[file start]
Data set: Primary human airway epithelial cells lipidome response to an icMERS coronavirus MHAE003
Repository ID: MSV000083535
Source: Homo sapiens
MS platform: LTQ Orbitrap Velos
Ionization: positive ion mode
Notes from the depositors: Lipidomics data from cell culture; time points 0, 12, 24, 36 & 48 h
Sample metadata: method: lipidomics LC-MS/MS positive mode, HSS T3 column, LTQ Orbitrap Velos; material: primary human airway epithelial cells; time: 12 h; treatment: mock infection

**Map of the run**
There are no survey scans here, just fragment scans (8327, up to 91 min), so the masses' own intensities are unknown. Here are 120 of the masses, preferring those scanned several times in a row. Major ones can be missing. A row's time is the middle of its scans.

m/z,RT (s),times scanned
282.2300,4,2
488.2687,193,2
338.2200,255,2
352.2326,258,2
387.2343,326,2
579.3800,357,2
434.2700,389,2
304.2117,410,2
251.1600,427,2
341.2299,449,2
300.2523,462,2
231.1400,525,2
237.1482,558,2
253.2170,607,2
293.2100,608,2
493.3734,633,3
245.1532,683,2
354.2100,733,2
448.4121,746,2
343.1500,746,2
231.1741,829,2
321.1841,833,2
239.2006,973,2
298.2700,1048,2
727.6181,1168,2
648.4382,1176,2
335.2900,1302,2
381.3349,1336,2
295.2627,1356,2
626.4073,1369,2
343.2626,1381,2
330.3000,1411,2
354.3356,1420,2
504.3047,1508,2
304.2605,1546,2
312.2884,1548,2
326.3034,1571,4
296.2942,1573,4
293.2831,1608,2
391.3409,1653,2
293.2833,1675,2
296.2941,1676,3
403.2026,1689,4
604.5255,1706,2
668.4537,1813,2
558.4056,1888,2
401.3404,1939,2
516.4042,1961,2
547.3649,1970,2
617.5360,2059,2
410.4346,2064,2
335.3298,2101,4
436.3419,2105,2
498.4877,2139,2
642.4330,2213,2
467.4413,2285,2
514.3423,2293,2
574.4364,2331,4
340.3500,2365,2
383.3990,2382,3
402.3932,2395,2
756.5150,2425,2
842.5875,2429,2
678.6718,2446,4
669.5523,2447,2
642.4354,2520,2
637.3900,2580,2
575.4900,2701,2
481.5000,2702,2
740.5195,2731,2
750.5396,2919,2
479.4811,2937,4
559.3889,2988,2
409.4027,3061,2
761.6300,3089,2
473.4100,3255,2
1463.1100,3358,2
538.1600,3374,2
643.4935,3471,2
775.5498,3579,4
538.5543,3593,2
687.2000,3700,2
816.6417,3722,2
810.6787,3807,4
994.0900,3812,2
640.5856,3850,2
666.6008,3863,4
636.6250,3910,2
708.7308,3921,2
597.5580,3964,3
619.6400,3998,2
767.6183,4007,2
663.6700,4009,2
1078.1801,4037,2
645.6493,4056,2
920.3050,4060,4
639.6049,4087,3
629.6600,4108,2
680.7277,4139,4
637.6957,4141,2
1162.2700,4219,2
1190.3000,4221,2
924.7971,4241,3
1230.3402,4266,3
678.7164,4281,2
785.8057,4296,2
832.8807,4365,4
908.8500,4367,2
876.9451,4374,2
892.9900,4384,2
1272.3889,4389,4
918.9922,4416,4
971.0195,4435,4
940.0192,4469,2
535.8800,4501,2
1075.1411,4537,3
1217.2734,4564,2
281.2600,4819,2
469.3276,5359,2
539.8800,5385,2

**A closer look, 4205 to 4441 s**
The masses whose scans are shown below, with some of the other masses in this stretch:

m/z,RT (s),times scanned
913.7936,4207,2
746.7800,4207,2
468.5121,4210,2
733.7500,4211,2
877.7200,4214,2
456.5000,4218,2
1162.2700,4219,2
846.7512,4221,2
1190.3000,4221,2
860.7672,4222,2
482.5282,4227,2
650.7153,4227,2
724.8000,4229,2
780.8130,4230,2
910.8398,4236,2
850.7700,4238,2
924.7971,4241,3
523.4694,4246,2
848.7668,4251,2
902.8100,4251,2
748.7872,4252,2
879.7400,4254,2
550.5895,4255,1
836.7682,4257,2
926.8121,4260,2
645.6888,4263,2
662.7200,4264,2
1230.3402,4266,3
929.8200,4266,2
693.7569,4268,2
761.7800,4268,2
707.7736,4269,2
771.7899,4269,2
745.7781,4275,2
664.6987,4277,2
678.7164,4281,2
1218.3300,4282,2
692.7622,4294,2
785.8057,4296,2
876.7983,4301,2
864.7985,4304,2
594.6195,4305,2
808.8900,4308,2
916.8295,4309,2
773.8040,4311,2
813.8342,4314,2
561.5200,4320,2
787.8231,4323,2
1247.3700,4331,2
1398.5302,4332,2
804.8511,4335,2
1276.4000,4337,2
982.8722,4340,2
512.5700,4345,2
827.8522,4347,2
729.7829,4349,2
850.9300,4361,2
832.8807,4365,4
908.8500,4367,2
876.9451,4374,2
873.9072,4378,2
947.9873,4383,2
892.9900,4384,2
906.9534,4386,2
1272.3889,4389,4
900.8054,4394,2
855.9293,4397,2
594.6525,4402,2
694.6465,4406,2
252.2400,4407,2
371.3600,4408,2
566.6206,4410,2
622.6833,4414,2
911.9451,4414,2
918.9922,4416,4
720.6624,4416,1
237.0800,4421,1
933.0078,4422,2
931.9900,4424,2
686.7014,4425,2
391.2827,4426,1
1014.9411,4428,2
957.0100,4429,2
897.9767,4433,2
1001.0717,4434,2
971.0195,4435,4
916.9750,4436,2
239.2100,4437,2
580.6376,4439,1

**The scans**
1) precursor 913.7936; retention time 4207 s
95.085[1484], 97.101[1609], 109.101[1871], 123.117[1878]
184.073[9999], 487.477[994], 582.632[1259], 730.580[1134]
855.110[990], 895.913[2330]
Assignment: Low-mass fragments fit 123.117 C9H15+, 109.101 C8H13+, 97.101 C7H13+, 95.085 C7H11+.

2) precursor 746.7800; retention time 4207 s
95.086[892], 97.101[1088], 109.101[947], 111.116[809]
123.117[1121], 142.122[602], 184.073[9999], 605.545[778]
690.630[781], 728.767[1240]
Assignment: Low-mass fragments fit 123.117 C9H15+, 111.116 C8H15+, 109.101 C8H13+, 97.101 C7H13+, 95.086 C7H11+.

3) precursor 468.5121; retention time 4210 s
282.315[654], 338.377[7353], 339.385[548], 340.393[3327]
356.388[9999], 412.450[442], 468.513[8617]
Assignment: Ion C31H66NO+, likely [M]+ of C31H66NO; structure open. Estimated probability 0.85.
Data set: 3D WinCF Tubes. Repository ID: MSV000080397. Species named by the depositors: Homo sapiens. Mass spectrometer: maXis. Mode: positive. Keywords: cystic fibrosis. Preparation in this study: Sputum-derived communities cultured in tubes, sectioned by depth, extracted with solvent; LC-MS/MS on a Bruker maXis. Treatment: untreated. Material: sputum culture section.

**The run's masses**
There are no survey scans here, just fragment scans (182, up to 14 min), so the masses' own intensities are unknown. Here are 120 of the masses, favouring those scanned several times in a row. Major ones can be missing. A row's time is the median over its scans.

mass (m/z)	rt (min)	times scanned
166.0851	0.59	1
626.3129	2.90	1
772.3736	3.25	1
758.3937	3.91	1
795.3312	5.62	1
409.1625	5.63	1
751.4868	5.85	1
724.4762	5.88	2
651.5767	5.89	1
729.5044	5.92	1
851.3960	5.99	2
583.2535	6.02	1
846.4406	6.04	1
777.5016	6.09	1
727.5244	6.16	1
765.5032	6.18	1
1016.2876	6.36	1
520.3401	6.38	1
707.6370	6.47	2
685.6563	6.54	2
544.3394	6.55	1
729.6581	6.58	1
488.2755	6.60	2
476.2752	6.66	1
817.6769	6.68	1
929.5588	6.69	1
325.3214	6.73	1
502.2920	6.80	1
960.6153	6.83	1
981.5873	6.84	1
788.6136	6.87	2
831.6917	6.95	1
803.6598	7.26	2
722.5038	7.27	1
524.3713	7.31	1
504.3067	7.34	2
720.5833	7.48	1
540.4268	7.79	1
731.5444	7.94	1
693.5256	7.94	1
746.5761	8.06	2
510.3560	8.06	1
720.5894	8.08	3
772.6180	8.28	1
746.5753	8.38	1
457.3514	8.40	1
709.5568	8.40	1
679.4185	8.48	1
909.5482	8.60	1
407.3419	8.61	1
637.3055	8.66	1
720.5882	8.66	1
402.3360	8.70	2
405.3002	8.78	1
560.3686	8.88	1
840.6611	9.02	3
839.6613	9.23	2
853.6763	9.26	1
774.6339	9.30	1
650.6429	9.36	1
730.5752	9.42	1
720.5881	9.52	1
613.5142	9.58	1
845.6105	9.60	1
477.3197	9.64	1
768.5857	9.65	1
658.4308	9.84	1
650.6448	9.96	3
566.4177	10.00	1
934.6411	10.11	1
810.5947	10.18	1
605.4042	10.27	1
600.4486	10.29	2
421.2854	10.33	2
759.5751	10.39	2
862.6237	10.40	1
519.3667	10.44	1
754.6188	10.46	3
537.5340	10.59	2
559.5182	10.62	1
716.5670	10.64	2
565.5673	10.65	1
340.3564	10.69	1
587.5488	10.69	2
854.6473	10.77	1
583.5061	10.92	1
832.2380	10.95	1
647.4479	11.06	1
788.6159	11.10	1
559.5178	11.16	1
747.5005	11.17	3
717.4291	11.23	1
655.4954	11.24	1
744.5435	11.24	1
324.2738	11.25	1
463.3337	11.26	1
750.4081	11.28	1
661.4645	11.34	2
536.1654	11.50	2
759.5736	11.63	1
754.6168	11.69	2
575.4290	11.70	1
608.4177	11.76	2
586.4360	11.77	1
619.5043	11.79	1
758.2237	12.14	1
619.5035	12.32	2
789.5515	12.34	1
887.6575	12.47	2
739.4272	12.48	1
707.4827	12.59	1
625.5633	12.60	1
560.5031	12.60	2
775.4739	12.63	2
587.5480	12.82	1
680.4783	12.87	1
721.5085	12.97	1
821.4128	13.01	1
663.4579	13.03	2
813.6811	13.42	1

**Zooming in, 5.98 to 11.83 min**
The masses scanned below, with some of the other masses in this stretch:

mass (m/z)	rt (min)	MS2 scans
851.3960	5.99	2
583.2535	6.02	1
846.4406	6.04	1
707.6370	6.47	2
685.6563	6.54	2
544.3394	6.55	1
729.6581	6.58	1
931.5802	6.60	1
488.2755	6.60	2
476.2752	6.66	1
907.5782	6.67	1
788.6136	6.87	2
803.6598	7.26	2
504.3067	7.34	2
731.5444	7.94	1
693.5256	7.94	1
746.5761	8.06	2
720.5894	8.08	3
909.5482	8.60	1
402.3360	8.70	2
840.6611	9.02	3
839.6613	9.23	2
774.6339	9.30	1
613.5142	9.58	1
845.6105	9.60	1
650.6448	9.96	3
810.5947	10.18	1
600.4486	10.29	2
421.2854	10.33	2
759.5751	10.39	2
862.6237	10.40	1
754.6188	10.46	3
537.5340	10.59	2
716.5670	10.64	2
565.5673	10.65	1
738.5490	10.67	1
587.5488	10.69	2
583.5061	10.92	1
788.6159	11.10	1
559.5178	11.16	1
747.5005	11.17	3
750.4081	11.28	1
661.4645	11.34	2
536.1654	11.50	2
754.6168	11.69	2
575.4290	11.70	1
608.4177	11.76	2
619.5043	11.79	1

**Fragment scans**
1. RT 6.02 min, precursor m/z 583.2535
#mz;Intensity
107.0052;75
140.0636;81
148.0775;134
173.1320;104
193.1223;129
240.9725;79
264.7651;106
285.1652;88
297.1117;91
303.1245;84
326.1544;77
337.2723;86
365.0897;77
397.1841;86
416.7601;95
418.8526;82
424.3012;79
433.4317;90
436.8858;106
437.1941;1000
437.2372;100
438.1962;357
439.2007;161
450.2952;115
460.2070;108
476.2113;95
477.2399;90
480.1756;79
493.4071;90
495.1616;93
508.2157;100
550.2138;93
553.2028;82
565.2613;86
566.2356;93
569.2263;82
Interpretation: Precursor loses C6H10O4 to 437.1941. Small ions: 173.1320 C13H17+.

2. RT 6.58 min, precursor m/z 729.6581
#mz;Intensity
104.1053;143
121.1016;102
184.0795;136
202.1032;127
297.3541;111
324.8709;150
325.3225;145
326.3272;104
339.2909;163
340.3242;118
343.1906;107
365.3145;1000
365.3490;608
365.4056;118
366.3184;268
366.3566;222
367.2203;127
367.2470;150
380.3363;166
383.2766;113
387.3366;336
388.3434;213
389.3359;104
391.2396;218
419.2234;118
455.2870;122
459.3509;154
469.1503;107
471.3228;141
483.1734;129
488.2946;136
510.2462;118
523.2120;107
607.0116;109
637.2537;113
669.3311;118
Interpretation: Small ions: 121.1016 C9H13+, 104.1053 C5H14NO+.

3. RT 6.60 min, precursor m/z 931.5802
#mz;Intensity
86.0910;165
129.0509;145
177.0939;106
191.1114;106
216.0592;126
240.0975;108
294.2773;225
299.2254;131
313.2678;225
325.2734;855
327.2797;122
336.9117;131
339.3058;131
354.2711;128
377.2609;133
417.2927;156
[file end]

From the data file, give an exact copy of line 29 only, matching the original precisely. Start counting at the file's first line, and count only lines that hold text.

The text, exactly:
448.4121,746,2